- d26klsbste71cl[.]cloudfront [.]net
- d2d604b63pweib[.]cloudfront [.]net
- d3jo79y1m6np83[.]cloudfront [.]net
- d1fctvh5cp9yen[.]cloudfront [.]net
- dqsiu450ekr8q[.]cloudfront [.]net
It’s possible that these domains were abused to deliver the HTA files without alerting the browser. Another content delivery service abused later on in the attack chain is Cdn77. Some examples of observed URLs include:
- hxxps://1292172017[.]rsc [.]cdn77 [.]org/images/trpl[.]png
This same strategy was also used by the Astaroth campaign, where the malware authors hosted their malware on the legitimate storage.googleapis.com service.
- Du0ohrealgeek[.]org – active from August 12 to 14
- Hi5urautopapyrus[.]org – active from April 21 to 22
- Ex9ohiamistanbul[.]net – active from August 1 to 2
- Eek6omyfilmbiznetwork[.]org – active from July 23 to 24
Interestingly, it hides the malicious PowerShell script in an environment variable named “deadbeef” (first line), then it launches PowerShell with an encoded command (second line) that simply runs the contents of the “deadbeef” variable. This trick, which is used several times during the infection chain, is usually employed to hide the real malicious script so that it does not appear in the command-line of a PowerShell process.
Nodersok’s infection continues by launching several instances of PowerShell to download and run additional malicious modules. All the modules are hosted on the C&C servers in RC4-encrypted form and are decrypted on the fly before they run on the device. The following steps are perpetrated by the various instances of PowerShell:
- Download module.avi, a module that attempts to:
- Disable Windows Defender Antivirus
- Disable Windows updates
- Run binary shellcode that attempts elevation of privilege by using auto-elevated COM interface
- Download additional modules trpl.png and strkp.png hosted on a Cdn77 service
- Download legitimate node.exe tool from the official nodejs.org website
- Drop the WinDivert packet capture library components WinDivert.dll, WinDivert32.sys, and WinDivert64.sys
- Execute a shellcode that uses WinDivert to filter and modify certain outgoing packets
Node.js-based proxy engine
Figure 4. A portion of the malicious Node.js-based proxy
The code seems to be still in its infancy and in development, but it does work. It has two purposes:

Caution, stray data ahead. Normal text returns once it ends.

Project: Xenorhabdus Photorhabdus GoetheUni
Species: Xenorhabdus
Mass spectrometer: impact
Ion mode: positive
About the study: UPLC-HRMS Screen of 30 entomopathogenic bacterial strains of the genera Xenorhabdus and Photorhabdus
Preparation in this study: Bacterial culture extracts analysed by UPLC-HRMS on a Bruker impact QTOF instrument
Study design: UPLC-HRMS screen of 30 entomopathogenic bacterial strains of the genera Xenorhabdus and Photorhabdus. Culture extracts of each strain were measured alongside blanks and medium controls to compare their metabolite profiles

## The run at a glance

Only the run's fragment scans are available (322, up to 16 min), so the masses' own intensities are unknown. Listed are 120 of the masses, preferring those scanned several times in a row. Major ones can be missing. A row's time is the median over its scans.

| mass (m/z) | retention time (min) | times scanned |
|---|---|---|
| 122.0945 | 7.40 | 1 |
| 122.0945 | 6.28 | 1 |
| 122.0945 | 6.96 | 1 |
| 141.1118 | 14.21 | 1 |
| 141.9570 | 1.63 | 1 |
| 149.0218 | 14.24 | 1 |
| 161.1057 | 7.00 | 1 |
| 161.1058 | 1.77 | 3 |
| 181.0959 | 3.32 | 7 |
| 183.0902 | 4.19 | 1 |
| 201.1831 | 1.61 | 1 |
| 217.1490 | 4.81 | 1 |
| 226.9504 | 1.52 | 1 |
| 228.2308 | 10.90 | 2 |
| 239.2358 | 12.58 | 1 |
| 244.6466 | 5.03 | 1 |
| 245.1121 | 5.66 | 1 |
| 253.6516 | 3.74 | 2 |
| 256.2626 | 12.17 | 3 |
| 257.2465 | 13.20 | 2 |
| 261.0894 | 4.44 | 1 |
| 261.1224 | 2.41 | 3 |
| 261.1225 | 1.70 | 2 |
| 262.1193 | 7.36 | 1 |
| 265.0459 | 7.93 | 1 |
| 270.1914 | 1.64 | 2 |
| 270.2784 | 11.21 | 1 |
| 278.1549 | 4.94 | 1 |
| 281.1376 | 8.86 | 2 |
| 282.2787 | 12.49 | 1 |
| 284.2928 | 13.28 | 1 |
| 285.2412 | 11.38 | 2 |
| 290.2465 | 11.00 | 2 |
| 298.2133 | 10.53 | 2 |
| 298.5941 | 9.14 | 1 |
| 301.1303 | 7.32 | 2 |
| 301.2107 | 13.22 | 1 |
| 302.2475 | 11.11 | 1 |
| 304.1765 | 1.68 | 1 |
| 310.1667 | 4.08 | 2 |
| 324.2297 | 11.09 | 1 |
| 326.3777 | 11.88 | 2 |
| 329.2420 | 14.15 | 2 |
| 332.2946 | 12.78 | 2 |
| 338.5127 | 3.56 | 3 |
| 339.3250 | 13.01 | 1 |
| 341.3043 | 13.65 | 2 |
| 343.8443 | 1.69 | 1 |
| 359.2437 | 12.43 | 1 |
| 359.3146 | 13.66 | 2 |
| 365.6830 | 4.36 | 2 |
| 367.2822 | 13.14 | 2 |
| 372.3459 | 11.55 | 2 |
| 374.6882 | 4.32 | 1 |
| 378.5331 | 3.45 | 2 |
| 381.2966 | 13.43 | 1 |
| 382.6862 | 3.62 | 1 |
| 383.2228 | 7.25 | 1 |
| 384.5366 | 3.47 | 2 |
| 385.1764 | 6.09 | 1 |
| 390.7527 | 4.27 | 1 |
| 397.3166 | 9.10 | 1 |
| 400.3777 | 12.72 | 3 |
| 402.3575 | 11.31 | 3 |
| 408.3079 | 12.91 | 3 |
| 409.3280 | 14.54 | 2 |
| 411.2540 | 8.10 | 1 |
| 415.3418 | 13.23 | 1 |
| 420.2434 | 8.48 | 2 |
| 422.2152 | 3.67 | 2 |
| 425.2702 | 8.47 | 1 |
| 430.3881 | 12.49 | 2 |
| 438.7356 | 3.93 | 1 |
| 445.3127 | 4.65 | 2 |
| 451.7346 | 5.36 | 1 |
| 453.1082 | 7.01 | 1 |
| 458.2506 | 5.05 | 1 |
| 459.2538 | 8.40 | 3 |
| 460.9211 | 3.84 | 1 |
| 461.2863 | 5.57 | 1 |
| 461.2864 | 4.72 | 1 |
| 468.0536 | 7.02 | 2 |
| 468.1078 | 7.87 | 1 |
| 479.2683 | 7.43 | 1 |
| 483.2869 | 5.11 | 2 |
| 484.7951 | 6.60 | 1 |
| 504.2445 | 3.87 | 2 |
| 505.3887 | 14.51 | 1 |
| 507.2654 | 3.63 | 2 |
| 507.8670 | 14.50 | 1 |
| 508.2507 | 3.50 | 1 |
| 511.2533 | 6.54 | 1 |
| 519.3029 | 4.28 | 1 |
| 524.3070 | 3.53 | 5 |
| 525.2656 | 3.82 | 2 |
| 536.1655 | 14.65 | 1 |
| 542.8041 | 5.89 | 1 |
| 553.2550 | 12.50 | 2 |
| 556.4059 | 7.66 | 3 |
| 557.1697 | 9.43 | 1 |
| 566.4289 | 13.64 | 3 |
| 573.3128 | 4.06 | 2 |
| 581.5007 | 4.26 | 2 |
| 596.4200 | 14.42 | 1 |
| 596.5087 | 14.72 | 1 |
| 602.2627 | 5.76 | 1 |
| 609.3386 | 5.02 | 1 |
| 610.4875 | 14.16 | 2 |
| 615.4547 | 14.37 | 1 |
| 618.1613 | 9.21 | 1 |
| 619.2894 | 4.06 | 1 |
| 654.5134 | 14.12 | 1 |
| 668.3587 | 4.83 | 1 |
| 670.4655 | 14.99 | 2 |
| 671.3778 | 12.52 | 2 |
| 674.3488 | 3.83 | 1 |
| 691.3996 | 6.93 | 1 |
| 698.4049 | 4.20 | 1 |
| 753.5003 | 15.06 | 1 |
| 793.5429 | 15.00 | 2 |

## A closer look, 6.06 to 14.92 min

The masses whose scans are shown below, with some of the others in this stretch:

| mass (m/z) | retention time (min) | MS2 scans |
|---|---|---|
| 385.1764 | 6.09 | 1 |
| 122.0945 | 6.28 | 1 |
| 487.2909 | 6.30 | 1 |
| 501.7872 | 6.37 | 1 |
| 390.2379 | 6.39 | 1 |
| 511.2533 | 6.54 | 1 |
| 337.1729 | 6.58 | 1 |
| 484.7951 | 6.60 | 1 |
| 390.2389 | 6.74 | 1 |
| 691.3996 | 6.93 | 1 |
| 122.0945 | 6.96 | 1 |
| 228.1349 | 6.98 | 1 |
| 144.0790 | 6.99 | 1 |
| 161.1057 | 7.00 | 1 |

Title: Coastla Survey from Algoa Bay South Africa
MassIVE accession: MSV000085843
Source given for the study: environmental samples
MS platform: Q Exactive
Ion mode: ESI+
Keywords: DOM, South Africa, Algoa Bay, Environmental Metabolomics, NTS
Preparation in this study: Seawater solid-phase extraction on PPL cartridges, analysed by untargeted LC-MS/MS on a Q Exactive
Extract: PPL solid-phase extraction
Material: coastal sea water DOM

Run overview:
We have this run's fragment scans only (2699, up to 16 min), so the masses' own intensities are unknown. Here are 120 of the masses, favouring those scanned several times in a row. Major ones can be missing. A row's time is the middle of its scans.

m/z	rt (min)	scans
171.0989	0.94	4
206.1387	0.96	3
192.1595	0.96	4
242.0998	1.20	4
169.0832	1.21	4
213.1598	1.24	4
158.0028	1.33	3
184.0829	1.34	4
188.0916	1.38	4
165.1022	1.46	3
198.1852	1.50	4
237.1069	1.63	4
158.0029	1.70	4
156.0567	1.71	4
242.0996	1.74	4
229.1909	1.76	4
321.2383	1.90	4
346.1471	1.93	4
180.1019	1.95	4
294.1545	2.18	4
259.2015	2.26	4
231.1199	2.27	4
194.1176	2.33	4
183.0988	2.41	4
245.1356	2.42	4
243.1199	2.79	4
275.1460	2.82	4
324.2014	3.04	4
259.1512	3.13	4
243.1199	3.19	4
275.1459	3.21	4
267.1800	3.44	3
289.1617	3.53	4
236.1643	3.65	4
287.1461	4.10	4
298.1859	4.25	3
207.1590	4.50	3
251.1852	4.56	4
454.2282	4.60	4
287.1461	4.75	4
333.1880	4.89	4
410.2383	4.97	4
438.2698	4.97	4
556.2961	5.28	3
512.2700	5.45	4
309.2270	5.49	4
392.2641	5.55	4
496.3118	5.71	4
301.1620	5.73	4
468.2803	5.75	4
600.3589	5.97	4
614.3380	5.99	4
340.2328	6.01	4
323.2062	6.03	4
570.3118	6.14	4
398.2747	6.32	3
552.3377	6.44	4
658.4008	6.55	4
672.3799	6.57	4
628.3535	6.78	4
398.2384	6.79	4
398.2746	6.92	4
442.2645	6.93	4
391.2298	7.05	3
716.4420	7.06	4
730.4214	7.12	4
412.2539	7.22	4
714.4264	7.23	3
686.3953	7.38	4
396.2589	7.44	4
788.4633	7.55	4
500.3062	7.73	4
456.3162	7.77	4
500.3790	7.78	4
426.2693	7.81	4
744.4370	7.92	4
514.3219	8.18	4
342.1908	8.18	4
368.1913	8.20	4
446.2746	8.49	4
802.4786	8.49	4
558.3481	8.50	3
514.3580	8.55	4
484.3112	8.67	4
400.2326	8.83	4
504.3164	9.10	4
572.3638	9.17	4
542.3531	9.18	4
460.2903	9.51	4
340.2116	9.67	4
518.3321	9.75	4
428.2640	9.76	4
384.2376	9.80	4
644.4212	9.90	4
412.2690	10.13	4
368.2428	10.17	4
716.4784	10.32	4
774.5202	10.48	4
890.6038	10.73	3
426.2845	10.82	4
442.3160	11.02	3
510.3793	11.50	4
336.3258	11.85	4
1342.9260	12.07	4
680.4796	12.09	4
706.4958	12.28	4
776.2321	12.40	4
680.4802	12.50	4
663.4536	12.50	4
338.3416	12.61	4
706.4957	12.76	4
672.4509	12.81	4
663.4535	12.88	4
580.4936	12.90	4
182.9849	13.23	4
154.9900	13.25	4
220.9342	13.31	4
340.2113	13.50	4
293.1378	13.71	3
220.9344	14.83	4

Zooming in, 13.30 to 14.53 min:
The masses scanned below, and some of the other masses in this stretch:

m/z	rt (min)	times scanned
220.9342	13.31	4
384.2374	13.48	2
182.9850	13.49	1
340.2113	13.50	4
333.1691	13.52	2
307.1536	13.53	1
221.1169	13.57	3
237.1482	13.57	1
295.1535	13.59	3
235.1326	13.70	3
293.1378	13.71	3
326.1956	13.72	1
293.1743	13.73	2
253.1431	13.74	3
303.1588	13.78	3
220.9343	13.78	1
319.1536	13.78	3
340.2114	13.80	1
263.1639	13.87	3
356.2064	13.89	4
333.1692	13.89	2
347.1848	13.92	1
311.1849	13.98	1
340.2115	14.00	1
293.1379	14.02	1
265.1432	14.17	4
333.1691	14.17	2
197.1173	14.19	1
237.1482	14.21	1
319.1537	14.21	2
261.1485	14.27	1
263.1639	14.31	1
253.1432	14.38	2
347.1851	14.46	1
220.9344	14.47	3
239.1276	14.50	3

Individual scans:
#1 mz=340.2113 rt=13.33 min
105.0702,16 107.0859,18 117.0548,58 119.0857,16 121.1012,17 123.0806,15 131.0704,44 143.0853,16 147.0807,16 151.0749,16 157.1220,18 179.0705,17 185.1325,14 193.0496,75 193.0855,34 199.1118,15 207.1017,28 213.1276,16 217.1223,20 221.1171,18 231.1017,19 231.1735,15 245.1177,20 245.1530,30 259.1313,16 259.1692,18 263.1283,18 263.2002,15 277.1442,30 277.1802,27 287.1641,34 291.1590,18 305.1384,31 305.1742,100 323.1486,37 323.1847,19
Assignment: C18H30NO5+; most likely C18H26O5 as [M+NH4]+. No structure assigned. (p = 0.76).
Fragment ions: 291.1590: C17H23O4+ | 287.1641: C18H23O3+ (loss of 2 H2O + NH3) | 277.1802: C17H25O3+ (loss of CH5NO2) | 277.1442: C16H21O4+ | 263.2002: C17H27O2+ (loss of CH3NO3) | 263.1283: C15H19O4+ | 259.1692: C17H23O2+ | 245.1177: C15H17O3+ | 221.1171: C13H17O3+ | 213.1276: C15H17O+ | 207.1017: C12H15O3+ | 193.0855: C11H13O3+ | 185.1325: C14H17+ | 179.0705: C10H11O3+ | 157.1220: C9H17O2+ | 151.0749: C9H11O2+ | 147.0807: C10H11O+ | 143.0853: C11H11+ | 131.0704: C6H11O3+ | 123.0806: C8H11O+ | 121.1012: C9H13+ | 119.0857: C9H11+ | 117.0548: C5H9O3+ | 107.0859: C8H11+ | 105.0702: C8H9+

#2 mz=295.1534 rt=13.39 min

- Connect back to the remote C&C, and
- Receive HTTP requests to proxy back to it
Figure 5.The debug messages are numbered to make it easier to follow the execution flow
The server starts, then the client starts and connects to it. In response, the server sends a HTTP request (using the Socks4A protocol) to the client. The request is a simple HTTP GET. The client proxies the HTTP request to the target website and returns the HTTP response (200 OK) and the HTML page back to the server. This test demonstrates that it’s possible to use this malware as a proxy.
05sall.js: A variant of Nodersok
As mentioned earlier, there exist other variants of this malware. For example, we found one named 05sall.js (possibly an earlier version). It’s similar in structure to the one described above, but the payload was not developed in Node.js (rather it was an executable). Furthermore, beyond acting as a proxy, it can run additional commands such as update, terminate, or run shell commands.
Figure 6. The commands that can be processed by the 05sall.js variant.
The malware can also process configuration data in JSON format. For example, this configuration was encoded and stored in the registry in an infected machine:
Figure 7. Configuration data exposing component and file names
The configuration is an indication of the modular nature of the malware. It shows the names of two modules being used in this infection (named block_av_01 and all_socks_05).
The WinDivert network packet filtering
At this point in the analysis, there is one last loose end: what about the WinDivert packet capture library? We recovered a shellcode from one of the campaigns. This shellcode is decoded and run only in memory from a PowerShell command. It installs the following network filter (in a language recognized by WinDivert):